What does the future hold for Financial Services after Brexit?

26 July, 2017Peter Hahn

Professor Peter Hahn, Dean and Henry Grunfeld Professor at the London Institute of Banking & Finance, comments on the impact of Brexit on the financial services sector:

europe-1456246_1280“The Bank of England is demanding Brexit Plans from banks, reportedly on the assumption of a ‘cold turkey’ exit from the European Union in March 2019. For months, we’ve been hearing about soft and hard Brexits – which sound more like choosing pillows to me than an event that will shape our economic future. ‘Cold turkey’ seems most appropriate for the sudden ending of process related to being part of EU governance and economics.  I believe the term originates from the sudden withdrawal of regular drug use and immediate stark disruption to the body and many lessons from my banking career lead me question if that is where we’re headed.  Indeed, I wonder if the BoE is demanding and preparing enough …

“Shortly after moving from corporate banking to investment banking, a former bank customer approached me with a classic cash flow problem and asked if I could locate a lender or temporary investor to help their organisation.  A strategic investment hadn’t gone to plan and the business was going to run out of cash in six months before the problems were solved. 

“Sadly, their problem was that anyone with a bit of financial depth could see the cliff they faced and when they would reach it. They may have only needed temporary funds, but the finance companies they would approach would all know the business had no negotiating leverage and its risk and with each passing day there would be more pressure for a deal.  Perhaps most unfortunately, this was largely due to a poorly conceived business and cash flow plan at the outset.  The owners had set their own cliff and speed of reaching it the day they went ahead.  We couldn’t take on the advisory assignment but these were good people I wanted to help if I could. Almost every week the business owners called for some solace.  Their lender wanted a higher and higher rate, but always offered to leave – though, they knew the business had no alternative. Eventually, the lender made the predicted move for a small minority equity interest in the business to compensate for their risk and it kept increasing. Of course, this is a regular event in the world of business recapitalisation, but for a business owners going through it the first time it was unbelievably distressing.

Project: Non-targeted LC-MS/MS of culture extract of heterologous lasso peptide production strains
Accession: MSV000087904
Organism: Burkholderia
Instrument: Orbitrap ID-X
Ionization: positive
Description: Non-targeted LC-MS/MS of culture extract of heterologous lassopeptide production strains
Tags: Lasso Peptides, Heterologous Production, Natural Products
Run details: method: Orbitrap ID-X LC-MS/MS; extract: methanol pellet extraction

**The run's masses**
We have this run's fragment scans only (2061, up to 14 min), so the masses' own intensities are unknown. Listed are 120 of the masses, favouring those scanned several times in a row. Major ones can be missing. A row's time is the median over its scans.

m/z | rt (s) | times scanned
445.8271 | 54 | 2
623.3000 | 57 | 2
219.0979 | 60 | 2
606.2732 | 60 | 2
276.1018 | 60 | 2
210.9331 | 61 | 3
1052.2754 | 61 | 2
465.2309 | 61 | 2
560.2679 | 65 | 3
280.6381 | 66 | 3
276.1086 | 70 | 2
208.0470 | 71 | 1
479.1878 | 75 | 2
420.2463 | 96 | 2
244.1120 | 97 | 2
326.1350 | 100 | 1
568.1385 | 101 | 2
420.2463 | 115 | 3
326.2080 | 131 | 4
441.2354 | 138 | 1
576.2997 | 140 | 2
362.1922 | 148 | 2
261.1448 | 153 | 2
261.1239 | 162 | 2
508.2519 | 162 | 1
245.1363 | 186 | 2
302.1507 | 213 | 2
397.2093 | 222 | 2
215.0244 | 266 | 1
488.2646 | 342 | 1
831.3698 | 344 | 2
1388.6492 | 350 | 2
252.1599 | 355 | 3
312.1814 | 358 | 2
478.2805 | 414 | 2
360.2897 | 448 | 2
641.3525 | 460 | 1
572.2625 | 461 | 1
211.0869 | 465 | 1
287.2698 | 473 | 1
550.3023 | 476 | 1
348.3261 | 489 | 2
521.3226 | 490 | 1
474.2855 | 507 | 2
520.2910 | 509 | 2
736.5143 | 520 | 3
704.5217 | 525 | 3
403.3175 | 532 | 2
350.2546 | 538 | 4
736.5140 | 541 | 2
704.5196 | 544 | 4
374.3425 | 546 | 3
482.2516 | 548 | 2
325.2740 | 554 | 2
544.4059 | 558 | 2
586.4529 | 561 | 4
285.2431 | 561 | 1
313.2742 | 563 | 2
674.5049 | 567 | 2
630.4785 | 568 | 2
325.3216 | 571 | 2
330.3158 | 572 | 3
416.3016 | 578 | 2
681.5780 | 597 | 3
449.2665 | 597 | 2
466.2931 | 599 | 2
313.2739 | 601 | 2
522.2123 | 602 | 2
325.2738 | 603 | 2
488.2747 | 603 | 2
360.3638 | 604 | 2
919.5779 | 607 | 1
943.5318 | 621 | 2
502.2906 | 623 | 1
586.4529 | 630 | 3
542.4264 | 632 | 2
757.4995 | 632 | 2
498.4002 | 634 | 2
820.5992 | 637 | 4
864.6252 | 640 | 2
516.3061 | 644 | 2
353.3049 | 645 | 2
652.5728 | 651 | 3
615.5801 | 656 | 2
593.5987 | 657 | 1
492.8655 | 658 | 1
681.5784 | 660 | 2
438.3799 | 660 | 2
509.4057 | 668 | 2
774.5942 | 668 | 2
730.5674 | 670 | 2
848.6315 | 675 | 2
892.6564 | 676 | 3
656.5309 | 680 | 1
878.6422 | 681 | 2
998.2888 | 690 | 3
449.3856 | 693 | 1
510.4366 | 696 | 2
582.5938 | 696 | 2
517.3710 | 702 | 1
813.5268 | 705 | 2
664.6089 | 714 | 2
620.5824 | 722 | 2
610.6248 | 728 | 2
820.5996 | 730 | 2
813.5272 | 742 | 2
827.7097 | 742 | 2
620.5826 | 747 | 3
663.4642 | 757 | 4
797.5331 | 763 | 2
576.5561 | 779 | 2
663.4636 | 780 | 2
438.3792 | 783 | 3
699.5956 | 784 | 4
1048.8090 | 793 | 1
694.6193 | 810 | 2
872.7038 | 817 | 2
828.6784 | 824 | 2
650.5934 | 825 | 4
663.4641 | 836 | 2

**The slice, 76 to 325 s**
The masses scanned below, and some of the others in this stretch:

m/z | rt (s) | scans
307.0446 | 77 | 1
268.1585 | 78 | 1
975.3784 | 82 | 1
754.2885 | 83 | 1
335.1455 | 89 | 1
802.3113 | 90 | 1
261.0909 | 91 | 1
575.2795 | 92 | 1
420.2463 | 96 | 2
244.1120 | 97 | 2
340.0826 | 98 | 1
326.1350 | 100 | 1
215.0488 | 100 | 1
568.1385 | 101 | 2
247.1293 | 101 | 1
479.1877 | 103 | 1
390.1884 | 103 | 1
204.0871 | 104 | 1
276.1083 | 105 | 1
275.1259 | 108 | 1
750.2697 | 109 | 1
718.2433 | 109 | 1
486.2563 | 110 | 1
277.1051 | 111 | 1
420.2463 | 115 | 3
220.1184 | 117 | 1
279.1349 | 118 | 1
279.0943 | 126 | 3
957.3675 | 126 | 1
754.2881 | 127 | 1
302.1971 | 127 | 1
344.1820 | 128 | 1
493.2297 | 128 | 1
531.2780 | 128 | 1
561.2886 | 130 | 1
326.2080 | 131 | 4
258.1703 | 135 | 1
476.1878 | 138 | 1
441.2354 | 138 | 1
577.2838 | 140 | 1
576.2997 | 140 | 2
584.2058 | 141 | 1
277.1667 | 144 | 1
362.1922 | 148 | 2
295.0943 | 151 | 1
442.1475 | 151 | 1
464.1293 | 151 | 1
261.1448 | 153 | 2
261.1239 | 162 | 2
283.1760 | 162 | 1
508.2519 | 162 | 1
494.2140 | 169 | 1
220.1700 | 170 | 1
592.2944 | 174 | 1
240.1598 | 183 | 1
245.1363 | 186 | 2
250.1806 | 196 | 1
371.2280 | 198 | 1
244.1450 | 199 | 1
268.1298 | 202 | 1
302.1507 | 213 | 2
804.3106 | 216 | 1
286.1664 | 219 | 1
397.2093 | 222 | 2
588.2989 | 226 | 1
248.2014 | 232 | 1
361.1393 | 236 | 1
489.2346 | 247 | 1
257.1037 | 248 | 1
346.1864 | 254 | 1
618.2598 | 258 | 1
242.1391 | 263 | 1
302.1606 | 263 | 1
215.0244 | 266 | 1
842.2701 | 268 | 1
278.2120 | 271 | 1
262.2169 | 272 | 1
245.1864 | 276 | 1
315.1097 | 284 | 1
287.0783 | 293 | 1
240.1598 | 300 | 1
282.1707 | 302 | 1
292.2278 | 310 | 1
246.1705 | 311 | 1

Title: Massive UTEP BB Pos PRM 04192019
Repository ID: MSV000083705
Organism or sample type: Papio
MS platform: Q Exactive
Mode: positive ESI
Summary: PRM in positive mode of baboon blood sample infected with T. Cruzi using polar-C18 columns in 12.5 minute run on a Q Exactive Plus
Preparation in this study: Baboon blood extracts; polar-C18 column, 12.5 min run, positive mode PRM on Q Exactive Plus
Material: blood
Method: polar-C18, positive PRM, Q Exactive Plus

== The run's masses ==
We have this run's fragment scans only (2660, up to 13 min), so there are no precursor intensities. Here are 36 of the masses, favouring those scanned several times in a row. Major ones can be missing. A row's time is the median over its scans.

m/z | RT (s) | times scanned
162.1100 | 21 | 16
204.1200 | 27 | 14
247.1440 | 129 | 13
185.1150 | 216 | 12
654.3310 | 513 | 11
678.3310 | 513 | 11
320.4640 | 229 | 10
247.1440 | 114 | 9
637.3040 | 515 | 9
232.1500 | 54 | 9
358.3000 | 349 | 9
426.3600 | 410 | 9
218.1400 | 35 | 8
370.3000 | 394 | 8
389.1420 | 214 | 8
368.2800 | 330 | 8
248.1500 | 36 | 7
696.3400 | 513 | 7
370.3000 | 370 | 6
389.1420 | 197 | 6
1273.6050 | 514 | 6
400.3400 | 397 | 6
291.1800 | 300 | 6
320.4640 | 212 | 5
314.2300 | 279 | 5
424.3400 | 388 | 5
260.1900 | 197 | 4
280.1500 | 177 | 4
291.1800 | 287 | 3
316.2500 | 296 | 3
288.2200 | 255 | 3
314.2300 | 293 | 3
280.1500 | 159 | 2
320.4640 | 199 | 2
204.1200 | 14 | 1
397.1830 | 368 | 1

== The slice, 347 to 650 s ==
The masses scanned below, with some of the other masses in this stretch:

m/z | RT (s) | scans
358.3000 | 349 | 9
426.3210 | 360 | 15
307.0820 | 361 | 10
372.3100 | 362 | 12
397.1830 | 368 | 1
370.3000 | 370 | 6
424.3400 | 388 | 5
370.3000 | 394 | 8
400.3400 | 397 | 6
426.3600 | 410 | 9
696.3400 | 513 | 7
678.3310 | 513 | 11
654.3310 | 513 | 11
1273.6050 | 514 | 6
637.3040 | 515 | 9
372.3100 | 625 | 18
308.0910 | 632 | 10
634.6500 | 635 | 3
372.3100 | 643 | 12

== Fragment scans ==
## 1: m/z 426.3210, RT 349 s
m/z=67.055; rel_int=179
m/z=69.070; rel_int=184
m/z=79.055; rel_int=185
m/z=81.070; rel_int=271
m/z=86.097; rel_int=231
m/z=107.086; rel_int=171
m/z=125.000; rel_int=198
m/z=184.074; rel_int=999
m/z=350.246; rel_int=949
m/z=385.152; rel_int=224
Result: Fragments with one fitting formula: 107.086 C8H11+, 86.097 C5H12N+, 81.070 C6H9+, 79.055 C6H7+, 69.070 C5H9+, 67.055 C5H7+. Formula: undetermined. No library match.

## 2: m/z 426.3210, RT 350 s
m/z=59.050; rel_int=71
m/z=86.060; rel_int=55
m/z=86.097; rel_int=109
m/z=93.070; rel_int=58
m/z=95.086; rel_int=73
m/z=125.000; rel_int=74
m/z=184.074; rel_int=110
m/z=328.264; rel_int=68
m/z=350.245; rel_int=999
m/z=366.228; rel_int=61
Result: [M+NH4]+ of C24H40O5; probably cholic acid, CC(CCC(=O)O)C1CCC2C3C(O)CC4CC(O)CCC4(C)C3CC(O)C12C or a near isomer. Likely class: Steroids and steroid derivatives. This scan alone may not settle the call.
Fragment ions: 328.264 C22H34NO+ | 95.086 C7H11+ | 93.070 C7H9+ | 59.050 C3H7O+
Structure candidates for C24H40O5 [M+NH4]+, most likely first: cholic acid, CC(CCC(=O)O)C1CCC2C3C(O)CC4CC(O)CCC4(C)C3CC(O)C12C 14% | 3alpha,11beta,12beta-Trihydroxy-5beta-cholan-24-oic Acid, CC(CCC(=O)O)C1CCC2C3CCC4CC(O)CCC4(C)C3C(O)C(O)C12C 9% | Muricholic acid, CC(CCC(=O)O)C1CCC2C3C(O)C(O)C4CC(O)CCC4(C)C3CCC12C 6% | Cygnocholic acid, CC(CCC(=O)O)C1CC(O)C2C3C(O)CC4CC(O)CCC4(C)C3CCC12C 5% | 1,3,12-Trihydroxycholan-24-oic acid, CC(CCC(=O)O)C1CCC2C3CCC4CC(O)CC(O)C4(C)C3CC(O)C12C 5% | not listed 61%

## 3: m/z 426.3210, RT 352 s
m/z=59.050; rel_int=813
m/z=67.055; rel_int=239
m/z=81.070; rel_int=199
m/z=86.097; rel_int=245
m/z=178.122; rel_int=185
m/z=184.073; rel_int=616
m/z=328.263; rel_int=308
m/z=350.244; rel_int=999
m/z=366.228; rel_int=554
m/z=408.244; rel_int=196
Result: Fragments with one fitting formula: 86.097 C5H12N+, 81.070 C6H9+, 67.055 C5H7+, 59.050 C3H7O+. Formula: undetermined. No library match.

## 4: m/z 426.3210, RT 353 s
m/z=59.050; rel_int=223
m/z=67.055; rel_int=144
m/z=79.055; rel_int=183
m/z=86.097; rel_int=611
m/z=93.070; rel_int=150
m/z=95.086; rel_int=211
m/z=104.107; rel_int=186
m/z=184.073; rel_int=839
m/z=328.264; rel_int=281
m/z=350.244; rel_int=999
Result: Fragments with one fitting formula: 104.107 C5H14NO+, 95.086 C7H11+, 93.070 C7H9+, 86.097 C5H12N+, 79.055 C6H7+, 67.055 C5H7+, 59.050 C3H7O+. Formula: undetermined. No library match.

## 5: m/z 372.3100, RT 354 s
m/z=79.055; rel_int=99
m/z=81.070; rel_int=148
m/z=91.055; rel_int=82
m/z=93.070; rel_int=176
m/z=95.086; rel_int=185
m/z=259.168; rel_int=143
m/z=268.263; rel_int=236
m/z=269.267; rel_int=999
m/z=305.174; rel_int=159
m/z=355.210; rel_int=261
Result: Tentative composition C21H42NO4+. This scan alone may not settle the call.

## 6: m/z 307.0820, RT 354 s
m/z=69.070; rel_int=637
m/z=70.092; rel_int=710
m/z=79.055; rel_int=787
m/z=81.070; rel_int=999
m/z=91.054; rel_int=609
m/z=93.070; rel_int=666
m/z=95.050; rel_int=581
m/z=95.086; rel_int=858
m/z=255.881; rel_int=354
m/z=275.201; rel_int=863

“However regrettable, we seem on the path of the business deal above. Britain will certainly not go into administration after Brexit if we end up without a deal, but as we approach the cliff we set, we’re rapidly running out of room to negotiate if we have anything to negotiate at all.  Businesses and banks all pointed this risk ages ago and are now desperately calling for a transition plan. The business above created its own cliff long before it discovered the true cost of what it had done, but by that point it had no choice and had to swallow the consequences of its decision; we’re now at significant risk of seeing our relationship with the EU end up the same way.  Like the finance company of the example, the EU will be focused on optimising its own risk and reward and knows time is on its side. Like the finance company, it can always offer to leave but knows the UK’s businesses have no alternative.  The owners of the company in my example accepted the deal realising holding on to some of their company was better than none; this is a much more complex problem for an electorate.  

“Banks must assume that no deal with the EU will be reached – they should know from business experience that agreements do not always happen.  With that in mind, one can’t help but wonder if the Bank of England has gone far enough asking for Brexit Plans, perhaps it should be instructing banks to assume cold turkey and implement by March 2019? Thus far, we have no choice but to hope for the best but expect and be prepared for the very worst.” 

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